Tuesday Morning News
On the tenth anniversary of the iPhone’s original debut, Apple acknowledges the milestone by posting a press release. The iPhone has sold over a billion devices to date, and kicked off the smartphone revolution as we know it. Apple CEO Tim Cook says that the iPhone set the standard for mobile computing, and that the best is yet to come.
In the press release, Apple SVP of Worldwide Marketing Phil Schiller says that iPhone is how we do everything these days. It’s how we look at stuff online, it’s how we listen to music, it’s how we watch videos, or play games. Over at Medium’s Backchannel, Schiller explains that Apple had an inkling of how big the iPhone would be, but not nearly at the scale it has become.
If there’s been ten years of iPhones, that means ten years of iPhone reviews. Ars Technica takes a look through their archives for reviews of every iPhone model. The original iPhone was mostly panned because it didn’t suit enterprise users as well as established devices like the Blackberry, and things were pretty similar all the way until the 3GS, which started bringing things together.
A visual history of the iPhone from The Verge gives us a run-down of how the iPhone design has evolved over the years. People say that there’s only so much you can do with rectangular slabs with glass on one side, but Apple has shown us that you can do quite a few things. Including putting glass on both sides!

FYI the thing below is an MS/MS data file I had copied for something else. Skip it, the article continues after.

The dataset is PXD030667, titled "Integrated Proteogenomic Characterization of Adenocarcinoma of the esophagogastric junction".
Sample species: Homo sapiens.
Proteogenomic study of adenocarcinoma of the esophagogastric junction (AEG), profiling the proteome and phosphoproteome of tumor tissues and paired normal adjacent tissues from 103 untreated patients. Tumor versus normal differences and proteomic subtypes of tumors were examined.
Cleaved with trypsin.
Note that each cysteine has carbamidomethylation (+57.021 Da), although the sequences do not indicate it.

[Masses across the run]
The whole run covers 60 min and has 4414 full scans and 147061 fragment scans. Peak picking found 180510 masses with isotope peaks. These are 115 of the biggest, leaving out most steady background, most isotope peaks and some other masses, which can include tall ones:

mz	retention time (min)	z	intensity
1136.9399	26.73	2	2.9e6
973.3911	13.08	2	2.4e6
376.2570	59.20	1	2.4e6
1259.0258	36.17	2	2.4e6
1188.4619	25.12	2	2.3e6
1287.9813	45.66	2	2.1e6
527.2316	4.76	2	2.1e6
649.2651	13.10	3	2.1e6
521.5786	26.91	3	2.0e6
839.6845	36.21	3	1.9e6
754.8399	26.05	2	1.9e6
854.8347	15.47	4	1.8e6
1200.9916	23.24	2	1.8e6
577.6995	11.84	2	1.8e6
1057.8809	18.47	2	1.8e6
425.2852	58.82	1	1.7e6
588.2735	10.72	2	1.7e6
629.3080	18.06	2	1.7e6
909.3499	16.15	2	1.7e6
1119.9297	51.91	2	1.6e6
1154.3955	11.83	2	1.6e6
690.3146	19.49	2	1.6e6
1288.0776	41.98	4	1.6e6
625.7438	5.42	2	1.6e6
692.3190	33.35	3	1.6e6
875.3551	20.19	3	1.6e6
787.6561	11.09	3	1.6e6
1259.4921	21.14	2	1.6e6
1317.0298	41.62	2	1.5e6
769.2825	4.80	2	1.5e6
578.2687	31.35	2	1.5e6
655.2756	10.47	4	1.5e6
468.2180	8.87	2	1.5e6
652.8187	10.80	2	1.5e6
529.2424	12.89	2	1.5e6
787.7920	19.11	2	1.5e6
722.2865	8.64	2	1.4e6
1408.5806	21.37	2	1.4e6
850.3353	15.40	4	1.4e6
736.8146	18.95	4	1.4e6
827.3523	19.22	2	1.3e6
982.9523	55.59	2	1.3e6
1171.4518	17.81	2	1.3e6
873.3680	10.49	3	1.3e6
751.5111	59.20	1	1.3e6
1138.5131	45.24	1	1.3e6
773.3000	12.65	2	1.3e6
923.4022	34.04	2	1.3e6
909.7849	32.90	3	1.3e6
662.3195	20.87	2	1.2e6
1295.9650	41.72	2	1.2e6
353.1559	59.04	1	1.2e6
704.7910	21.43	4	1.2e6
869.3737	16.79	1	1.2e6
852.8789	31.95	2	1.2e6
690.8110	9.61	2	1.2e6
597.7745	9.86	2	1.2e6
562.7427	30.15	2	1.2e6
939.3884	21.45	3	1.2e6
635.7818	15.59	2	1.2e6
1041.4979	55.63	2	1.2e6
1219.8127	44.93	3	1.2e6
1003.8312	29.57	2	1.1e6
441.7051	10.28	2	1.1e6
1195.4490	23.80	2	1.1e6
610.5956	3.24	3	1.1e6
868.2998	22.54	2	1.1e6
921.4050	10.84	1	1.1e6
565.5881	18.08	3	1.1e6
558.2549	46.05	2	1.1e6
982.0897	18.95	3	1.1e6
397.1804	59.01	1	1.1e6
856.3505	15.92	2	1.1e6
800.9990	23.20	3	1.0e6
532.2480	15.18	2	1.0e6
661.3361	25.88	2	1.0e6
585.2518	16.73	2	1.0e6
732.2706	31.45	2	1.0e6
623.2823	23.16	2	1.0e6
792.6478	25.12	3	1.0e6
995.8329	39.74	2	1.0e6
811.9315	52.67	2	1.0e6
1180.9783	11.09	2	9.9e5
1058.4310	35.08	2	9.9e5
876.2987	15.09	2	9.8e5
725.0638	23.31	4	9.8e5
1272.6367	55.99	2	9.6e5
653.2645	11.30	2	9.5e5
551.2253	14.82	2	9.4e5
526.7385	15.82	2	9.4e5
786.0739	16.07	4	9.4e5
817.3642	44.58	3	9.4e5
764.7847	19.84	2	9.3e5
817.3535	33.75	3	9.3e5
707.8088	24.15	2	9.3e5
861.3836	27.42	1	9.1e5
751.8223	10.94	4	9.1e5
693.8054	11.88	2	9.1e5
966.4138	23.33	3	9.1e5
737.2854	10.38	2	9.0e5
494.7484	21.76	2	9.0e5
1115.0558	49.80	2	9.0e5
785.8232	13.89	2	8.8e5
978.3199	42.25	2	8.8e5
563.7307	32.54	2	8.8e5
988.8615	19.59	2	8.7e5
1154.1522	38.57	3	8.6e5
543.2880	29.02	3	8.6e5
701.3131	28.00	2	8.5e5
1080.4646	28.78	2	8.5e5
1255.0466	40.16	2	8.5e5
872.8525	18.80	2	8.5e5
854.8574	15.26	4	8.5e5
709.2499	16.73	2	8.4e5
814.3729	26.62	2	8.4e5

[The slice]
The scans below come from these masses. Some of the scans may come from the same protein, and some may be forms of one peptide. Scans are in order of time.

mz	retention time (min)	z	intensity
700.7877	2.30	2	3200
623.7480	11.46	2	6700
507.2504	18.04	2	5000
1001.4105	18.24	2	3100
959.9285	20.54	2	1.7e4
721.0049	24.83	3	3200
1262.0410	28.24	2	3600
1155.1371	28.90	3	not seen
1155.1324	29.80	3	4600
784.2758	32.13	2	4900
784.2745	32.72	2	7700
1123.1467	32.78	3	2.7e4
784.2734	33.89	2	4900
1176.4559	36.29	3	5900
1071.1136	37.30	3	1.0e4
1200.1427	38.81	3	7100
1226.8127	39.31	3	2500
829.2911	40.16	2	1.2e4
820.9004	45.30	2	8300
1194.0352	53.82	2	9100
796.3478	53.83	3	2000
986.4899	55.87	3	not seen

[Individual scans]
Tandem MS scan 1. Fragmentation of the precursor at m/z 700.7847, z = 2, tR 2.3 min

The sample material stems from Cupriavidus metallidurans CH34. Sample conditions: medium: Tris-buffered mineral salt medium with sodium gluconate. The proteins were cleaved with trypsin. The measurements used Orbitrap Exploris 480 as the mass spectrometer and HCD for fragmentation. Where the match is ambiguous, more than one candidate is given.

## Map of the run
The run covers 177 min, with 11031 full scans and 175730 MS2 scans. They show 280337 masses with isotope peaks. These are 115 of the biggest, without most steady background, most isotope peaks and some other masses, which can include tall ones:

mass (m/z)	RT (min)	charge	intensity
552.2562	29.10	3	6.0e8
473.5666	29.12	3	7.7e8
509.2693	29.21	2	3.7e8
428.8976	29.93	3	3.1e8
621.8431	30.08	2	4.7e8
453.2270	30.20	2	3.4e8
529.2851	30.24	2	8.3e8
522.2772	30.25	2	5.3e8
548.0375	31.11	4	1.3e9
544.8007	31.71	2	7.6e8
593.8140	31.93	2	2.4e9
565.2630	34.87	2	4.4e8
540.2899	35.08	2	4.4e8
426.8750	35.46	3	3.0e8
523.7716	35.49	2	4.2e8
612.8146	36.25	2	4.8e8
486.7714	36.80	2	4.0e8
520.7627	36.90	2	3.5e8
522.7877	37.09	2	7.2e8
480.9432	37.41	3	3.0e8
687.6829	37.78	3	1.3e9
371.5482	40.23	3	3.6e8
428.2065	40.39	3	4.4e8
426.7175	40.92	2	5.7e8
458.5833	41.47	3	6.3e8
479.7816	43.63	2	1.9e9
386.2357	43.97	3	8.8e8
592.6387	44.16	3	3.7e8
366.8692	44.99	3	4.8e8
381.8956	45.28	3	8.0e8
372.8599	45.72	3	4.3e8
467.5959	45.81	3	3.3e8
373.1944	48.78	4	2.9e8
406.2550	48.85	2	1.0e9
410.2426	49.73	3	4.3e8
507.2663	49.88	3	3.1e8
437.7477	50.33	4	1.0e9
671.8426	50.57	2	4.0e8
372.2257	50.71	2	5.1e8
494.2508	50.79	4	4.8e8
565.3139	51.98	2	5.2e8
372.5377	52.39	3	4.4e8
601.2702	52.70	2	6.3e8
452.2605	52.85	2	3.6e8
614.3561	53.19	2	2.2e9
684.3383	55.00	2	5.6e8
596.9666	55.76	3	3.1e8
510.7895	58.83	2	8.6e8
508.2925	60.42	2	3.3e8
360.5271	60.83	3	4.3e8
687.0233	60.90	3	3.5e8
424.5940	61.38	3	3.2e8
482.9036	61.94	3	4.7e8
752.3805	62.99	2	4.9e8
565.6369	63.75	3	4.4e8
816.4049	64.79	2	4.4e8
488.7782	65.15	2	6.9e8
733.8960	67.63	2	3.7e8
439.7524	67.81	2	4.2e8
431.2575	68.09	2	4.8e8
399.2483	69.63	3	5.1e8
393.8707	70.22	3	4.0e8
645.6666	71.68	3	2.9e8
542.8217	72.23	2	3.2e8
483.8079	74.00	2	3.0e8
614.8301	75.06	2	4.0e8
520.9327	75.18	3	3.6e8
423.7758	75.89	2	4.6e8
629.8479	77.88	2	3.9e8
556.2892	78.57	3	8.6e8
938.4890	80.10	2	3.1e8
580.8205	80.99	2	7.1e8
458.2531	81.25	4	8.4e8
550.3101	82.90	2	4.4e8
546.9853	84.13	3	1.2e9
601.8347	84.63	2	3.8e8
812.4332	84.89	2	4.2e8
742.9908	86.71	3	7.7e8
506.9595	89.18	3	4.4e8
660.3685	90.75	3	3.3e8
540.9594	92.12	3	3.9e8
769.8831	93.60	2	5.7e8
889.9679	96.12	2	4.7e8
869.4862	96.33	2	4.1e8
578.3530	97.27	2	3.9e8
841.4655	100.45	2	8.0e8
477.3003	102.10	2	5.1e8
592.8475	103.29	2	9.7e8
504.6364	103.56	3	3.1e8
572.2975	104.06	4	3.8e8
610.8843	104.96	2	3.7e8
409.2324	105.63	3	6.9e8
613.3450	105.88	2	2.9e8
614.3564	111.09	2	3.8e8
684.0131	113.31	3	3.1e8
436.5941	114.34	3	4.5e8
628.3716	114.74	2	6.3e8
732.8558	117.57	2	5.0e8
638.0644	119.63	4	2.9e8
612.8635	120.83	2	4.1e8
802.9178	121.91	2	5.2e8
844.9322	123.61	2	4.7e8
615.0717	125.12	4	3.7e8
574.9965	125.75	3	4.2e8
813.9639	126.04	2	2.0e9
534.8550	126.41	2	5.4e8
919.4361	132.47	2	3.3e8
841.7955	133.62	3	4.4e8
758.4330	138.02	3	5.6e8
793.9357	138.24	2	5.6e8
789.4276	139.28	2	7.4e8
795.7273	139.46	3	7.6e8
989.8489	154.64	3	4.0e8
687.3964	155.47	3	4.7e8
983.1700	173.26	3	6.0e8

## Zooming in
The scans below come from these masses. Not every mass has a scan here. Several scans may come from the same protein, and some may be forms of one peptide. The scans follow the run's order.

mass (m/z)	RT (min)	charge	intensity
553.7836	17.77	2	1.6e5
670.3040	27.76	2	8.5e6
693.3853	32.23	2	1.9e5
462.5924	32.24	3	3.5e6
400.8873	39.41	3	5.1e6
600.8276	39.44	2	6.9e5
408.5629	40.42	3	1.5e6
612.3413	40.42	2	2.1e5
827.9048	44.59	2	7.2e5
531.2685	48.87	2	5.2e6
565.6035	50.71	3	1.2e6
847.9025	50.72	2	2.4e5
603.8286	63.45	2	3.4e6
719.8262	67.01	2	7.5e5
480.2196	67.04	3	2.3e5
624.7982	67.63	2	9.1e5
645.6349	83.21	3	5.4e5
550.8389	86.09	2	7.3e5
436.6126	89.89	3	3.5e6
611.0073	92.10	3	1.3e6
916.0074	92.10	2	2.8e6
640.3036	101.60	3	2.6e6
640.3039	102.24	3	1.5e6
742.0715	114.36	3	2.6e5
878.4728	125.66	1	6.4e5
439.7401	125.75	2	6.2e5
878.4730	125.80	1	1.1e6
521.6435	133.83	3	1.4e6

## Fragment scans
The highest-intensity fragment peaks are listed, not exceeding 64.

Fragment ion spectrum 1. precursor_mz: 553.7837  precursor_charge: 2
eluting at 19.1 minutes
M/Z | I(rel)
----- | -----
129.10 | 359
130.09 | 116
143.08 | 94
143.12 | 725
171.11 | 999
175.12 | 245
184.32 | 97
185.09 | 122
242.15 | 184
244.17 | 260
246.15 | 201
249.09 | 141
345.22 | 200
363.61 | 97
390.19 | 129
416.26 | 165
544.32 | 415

The first hands-on impressions of the iPhone from outsiders were pretty wild. Jason Snell remembers that when he was using the iPhone in the hands-on area for the first time, it was hard to form complete sentences and that there was kind of “gadget magnetism” that couldn’t be explained. And in Apple fashion, there were about three approved images for media use, which you saw pretty much everywhere for months.
MacRumors runs through the changes from all the iPhones so far. The iPhone 3G was notable because it added 3G connectivity and the App Store, video recording was introduced with the 3GS, and the rest is history.
Tenth anniversary iPhone reactions from 9to5Mac staff reveal how young some of them are, and that’s pretty wild as well, because for a lot of us, iPhones have been a big part of our lives. Devices like the iPhone have helped some of them realise that the combination of hardware and software designed in tandem makes for some very compelling products.
MacStories contemporary history of the iPhone tells us about some stories that the iPhone has enabled in the past few years. A lot of that comes down to the third-party apps that have come about as a result of the App Store, but there’s plenty of stuff that Apple has had a hand in, as well.
When the iPhone was announced, Steve said on stage that the iPod had sold 100 million units. AppleInsider writes that the big advantage of the iPhone was its macOS heritage, which Steve described as enabling the desktop-class applications and networking, but it was really the combination of the widescreen iPod with touch controls, revolutionary mobile phone, and breakthrough internet communicator that made the iPhone as popular as it is today.
In case you haven’t already, a re-watching of the original iPhone announcement shows that it stands the test of time. Well, kinda — remember when Yahoo! Mail was the world’s largest email provider? And when Apple still announced products at the Macworld expo in January? But Steve’s presentation really drives home how much of a product guy he really was. TechCrunch’s best moments from the iPhone announcement include when Steve teased the iPhone as an iPod with a rotary dialer where the scroll wheel is.